Notes from a Survival Sage
Tuesday, February 20, 2007
During the 1980's I was an editor and columnist for SURVIVE Magazine.
Reader Greg Hemsath has found one of the old issues. I am not sure where
From March 1983, then:
Cleaning out storage (long overdue) I found one of my old copies of Survive, March/April 1983. I OCR'ed your article, and the text version is pasted below for your records--for whatever it is worth to you. If I find any more I'll send them along.
Notes from a Survival Sage
AT a writers' party not long ago, my partner Larry Niven and I met the author of the humorous best-seller Real Men Don't Eat Quiche. "Real men," Larry informed him, "eat whatever they damned well please."
I bring this up because from time to time well-meaning friends chide me for living in a big city. I should, it seems, move to Rogue River, Oregon, or Resume Speed, Iowa, or some such place where I'd be safer.
There's only one problem: I don't want to move. I like living in cities. The word "civilized" originally meant those who can–and do–live in cities, and I happen to care a lot for my civilization. When challenged, I can make a reasoned defense of city life, but I shouldn't have to. I like it here. I don't intend to let the barbarians chase me out, and there's an end to the discussion!
Certainly it costs me. I live in Hollywood, which means I spend a bit on air conditioners and air purifiers. I must take some fairly extreme measures to foil burglars. I live in the hills, which periodically catch fire, so I've had to make some preparations for that, too.
With sensible precautions, city life can be rewarding; the question is, can it be safe?
Well, no; but then nothing else is. The primary threat to civilization is nuclear war. The best way to survive a nuclear war is not to have one. Even those who've made the most stringent preparations aren't likely to be better off after an ICBM exchange. Those who live will have a considerably shorter life expectancy and be worse off than they are now.
It's fashionable among scaremongers to act as if nuclear war will start with a sneak attack on our cities. Huge multi-megaton weapons, they predict, will detonate out of the blue over New York, Los Angeles and the like. The fact is, though, that the Soviets haven't tested a "big-mutha" weapon in ten years, and aren't likely to risk a surprise with ancient and obsolete bombs. They may use them later, but not in that way. Additionally, cities aren't much of a military target. There are far more vital things to destroy if you intend to win the war.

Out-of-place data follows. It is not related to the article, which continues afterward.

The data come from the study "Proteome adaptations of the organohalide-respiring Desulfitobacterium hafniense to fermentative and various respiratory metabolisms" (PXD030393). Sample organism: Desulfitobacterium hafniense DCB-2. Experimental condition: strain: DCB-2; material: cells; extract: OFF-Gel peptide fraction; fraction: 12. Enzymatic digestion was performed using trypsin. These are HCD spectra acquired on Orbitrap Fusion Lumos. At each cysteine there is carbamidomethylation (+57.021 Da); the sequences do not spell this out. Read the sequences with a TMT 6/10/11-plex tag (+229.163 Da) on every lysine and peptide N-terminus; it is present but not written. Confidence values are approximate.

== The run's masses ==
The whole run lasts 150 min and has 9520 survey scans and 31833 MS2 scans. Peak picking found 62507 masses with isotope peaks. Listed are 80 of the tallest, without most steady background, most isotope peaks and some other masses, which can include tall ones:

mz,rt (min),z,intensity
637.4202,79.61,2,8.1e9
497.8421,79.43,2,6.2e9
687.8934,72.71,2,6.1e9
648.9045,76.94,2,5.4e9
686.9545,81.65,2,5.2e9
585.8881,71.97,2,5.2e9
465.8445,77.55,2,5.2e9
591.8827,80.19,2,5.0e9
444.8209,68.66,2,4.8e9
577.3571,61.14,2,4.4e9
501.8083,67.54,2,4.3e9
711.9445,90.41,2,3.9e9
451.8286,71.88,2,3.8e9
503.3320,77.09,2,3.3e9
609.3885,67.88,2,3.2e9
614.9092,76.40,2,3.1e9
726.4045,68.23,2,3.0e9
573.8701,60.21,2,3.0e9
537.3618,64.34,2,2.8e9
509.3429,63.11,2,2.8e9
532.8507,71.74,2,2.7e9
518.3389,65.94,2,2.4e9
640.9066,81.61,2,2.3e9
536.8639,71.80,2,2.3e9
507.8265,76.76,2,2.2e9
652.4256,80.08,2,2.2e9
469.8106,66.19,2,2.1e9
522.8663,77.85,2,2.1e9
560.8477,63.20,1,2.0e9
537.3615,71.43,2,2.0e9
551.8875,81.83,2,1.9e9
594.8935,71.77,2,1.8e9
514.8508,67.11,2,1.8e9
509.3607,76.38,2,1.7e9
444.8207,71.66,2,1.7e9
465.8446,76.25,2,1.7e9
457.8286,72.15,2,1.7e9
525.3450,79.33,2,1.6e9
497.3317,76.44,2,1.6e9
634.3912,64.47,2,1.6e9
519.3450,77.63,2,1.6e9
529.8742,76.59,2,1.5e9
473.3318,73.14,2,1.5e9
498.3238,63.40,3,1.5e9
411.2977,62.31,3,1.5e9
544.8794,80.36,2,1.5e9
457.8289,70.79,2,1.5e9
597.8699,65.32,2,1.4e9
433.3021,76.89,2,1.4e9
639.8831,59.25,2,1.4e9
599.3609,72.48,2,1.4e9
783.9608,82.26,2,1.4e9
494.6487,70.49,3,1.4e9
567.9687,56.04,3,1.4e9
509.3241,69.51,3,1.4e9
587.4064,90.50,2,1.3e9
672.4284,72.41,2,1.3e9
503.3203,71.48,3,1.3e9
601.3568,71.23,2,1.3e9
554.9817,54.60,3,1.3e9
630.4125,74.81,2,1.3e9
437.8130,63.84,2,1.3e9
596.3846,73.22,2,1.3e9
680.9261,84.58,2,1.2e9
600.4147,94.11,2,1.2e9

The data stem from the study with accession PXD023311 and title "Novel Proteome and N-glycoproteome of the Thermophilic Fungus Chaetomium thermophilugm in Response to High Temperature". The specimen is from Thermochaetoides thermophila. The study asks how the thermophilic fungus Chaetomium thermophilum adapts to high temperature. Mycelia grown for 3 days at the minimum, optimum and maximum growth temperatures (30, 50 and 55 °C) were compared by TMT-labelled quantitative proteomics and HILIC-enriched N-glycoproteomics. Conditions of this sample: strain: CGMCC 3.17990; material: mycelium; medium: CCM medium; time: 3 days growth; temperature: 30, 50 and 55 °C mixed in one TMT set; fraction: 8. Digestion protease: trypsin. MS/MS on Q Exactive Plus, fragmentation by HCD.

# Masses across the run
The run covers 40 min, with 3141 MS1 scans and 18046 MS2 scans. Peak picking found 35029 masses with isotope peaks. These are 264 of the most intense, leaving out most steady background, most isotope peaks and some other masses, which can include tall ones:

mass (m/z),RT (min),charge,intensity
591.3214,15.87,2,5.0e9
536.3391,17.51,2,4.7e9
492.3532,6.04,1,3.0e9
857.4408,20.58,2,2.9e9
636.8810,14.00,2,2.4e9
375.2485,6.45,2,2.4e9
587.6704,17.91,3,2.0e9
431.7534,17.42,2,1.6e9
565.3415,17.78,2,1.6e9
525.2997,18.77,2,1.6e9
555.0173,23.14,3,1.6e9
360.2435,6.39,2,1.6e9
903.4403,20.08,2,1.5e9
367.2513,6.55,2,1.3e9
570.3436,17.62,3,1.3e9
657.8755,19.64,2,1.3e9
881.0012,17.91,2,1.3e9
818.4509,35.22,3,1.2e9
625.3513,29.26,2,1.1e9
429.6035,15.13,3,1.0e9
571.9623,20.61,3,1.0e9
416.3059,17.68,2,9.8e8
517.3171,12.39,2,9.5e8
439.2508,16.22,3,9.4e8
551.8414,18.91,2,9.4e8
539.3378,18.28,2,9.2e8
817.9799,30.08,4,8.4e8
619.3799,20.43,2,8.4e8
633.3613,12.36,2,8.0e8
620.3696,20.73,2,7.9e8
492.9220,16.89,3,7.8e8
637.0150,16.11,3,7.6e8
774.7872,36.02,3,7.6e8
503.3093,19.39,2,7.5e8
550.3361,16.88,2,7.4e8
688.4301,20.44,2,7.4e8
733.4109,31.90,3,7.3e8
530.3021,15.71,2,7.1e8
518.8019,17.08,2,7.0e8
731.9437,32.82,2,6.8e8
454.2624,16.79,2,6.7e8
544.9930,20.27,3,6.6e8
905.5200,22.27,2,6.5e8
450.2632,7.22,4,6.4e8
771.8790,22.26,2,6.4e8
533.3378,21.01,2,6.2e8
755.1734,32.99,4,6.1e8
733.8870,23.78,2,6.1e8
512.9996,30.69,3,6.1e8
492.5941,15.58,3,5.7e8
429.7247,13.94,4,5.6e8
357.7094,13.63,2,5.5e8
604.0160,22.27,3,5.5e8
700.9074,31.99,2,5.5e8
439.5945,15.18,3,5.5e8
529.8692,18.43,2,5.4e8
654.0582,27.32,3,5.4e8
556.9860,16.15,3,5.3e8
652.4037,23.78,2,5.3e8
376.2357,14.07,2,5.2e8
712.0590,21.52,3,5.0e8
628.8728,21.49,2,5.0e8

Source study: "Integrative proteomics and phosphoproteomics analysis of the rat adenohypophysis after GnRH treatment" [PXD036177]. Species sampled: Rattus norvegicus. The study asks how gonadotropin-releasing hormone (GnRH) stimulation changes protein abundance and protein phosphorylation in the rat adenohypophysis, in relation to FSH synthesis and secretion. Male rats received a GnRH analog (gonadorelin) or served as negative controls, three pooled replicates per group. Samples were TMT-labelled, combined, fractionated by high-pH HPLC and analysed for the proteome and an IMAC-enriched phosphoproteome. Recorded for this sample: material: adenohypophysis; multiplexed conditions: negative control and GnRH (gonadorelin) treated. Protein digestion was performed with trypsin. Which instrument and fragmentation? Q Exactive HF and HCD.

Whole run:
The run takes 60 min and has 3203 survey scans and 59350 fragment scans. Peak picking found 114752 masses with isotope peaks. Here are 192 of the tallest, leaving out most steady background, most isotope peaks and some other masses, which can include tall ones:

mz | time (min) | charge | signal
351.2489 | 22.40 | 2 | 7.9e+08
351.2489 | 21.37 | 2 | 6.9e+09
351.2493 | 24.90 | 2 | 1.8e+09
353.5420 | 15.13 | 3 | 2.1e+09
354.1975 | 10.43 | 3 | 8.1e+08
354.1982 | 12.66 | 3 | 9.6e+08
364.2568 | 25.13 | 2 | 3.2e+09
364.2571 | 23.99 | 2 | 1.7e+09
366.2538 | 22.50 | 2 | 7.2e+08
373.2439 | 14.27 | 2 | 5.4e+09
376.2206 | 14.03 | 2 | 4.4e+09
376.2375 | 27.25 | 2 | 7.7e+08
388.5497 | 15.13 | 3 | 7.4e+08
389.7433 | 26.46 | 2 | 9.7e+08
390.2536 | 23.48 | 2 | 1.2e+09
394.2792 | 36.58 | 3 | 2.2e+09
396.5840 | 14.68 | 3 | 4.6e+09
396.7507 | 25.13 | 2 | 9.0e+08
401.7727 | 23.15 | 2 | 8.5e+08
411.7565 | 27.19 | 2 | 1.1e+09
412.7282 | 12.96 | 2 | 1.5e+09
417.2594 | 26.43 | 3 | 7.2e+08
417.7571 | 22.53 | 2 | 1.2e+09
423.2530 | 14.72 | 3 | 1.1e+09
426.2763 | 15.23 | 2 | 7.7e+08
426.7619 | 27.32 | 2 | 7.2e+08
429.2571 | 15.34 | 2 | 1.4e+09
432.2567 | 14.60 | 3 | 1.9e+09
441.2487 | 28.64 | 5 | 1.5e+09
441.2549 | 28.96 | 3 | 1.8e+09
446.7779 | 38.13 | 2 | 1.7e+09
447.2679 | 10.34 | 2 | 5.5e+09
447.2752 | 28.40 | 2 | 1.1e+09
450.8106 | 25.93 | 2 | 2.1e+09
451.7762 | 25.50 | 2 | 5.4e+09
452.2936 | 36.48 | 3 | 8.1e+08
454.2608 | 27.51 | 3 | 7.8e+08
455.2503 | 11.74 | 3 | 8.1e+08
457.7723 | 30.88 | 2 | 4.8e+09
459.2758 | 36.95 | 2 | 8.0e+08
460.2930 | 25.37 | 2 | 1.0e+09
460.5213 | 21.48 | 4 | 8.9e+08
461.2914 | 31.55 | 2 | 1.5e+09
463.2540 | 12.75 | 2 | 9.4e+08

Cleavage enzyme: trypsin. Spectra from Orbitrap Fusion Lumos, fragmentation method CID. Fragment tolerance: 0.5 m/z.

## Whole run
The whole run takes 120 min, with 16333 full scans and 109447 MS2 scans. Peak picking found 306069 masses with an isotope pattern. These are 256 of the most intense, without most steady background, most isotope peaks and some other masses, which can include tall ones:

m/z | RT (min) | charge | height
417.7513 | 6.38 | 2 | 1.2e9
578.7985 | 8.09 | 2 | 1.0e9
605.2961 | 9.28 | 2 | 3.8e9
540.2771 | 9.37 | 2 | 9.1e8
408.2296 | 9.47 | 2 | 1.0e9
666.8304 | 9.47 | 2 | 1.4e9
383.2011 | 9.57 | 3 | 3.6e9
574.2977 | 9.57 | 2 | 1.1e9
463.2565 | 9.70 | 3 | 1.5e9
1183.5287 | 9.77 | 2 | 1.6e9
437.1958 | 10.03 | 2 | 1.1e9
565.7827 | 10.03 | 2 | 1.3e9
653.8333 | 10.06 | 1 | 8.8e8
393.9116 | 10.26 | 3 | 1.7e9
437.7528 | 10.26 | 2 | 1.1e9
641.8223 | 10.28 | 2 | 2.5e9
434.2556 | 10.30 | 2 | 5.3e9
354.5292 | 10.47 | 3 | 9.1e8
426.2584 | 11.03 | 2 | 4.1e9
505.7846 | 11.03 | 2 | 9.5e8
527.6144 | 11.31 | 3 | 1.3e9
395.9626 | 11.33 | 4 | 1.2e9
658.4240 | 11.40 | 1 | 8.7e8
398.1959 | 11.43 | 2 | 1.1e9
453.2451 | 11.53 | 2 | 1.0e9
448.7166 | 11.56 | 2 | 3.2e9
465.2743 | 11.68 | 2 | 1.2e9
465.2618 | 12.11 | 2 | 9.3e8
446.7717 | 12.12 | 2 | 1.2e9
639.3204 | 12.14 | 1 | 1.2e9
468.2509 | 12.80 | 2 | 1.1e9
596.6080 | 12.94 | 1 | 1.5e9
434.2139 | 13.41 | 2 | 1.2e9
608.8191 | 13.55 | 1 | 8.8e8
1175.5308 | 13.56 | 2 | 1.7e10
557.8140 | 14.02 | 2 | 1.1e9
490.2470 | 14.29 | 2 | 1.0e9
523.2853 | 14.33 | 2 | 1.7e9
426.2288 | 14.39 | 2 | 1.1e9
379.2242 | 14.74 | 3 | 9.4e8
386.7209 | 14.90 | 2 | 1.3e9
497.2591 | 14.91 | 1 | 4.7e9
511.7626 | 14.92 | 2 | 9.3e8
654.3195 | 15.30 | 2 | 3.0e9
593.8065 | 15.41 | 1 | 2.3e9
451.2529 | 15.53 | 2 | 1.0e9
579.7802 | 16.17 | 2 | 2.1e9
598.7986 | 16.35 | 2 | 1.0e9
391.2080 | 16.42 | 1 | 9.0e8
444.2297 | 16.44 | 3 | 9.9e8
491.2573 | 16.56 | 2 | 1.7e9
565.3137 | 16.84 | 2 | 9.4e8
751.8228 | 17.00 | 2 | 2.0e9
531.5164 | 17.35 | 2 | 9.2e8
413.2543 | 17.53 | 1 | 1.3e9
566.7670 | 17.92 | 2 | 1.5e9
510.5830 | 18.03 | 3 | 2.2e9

And that's what the Soviets say they want to do: win. Their internal publications, circulated only to senior officers, don't talk about sneak attacks with city busters; they're much more interested in our missile, naval and air bases. True, there's also interest in our industrial base as part of the "permanently operating factors" in war, but these are clearly of lesser importance than our immediate military capabilities.
Thus, we city people do have a chance of getting out. (Of course, we had better know where we're going.) Meanwhile, we can work to prevent nuclear war, and enjoy the benefits of city life until comes That Day. I can work more effectively for the L-5 Society and the High Frontier Project from Los Angeles than I can from Resume Speed, Iowa.
Given all that, it's still sensible to recognize that things can come apart, and to prepare as necessary.
One problem with city life is that it's difficult to practice basic firearms skills. There are ranges, but it's not always easy to reach them, and transporting weapons can cause problems with the police. Yet the importance of pistol practice can't be overemphasized. In my own case, I can go for months without firing a rifle and still hit something first shot, but in just a few weeks my pistol skills (never all that good to begin with) can go all to hell.
There's a simple solution to the problem: Air guns and an indoor target. I have a Beeman "Tempest" pistol (actually made by the British Webley firm), and a Beeman 4030 silent bullet trap. The pistol stays in my desk drawer with a supply of pellets; the bullet trap sits across the room, opposite the door so no one will unexpectedly wander into the line of fire. Whenever I can't write, I can always target practice. Nancy Tappan tells me that Mel used to do the same thing. It improves my nerves and does remarkable things for my accuracy.
In addition, I have a Beeman R-1 .22 (German-made) air rifle. This tiger with its scope sights is accurate enough to strike matches at 20 yards, about the maximum distance I can manage inside my property, and develops over 700-feet-per second velocity–enough to kill rats with no problem at all.
Both these guns are nearly silent. I've fired literally thousands of pellets with them–I suspect I get a lot more actual shooting practice than many of my colleagues who've moved into high-maintenance property out in the country–and I've never had a complaint.
I strongly recommend a good air pistol for practice and a good air rifle as an indispensable survival tool. The latter will bring down about as much game as a .22 rimfire rifle, the ammunition keeps forever, and you can afford to buy thousands of pellets. The only real problem with air guns is choosing them, since there's such a bewildering variety. Whatever brand you're contemplating, get the Beeman catalog first; it has about 30 pages of important information on air guns, as well as recommendations of various kits required with different guns. (Beeman is offering their catalog free; write Beeman Precision Airguns, Inc., Dept. SV, 47-PR Paul Dr., San Rafael, CA 94903-7121.) When making your purchase, also get maintenance tools, spare parts and lots of ammunition.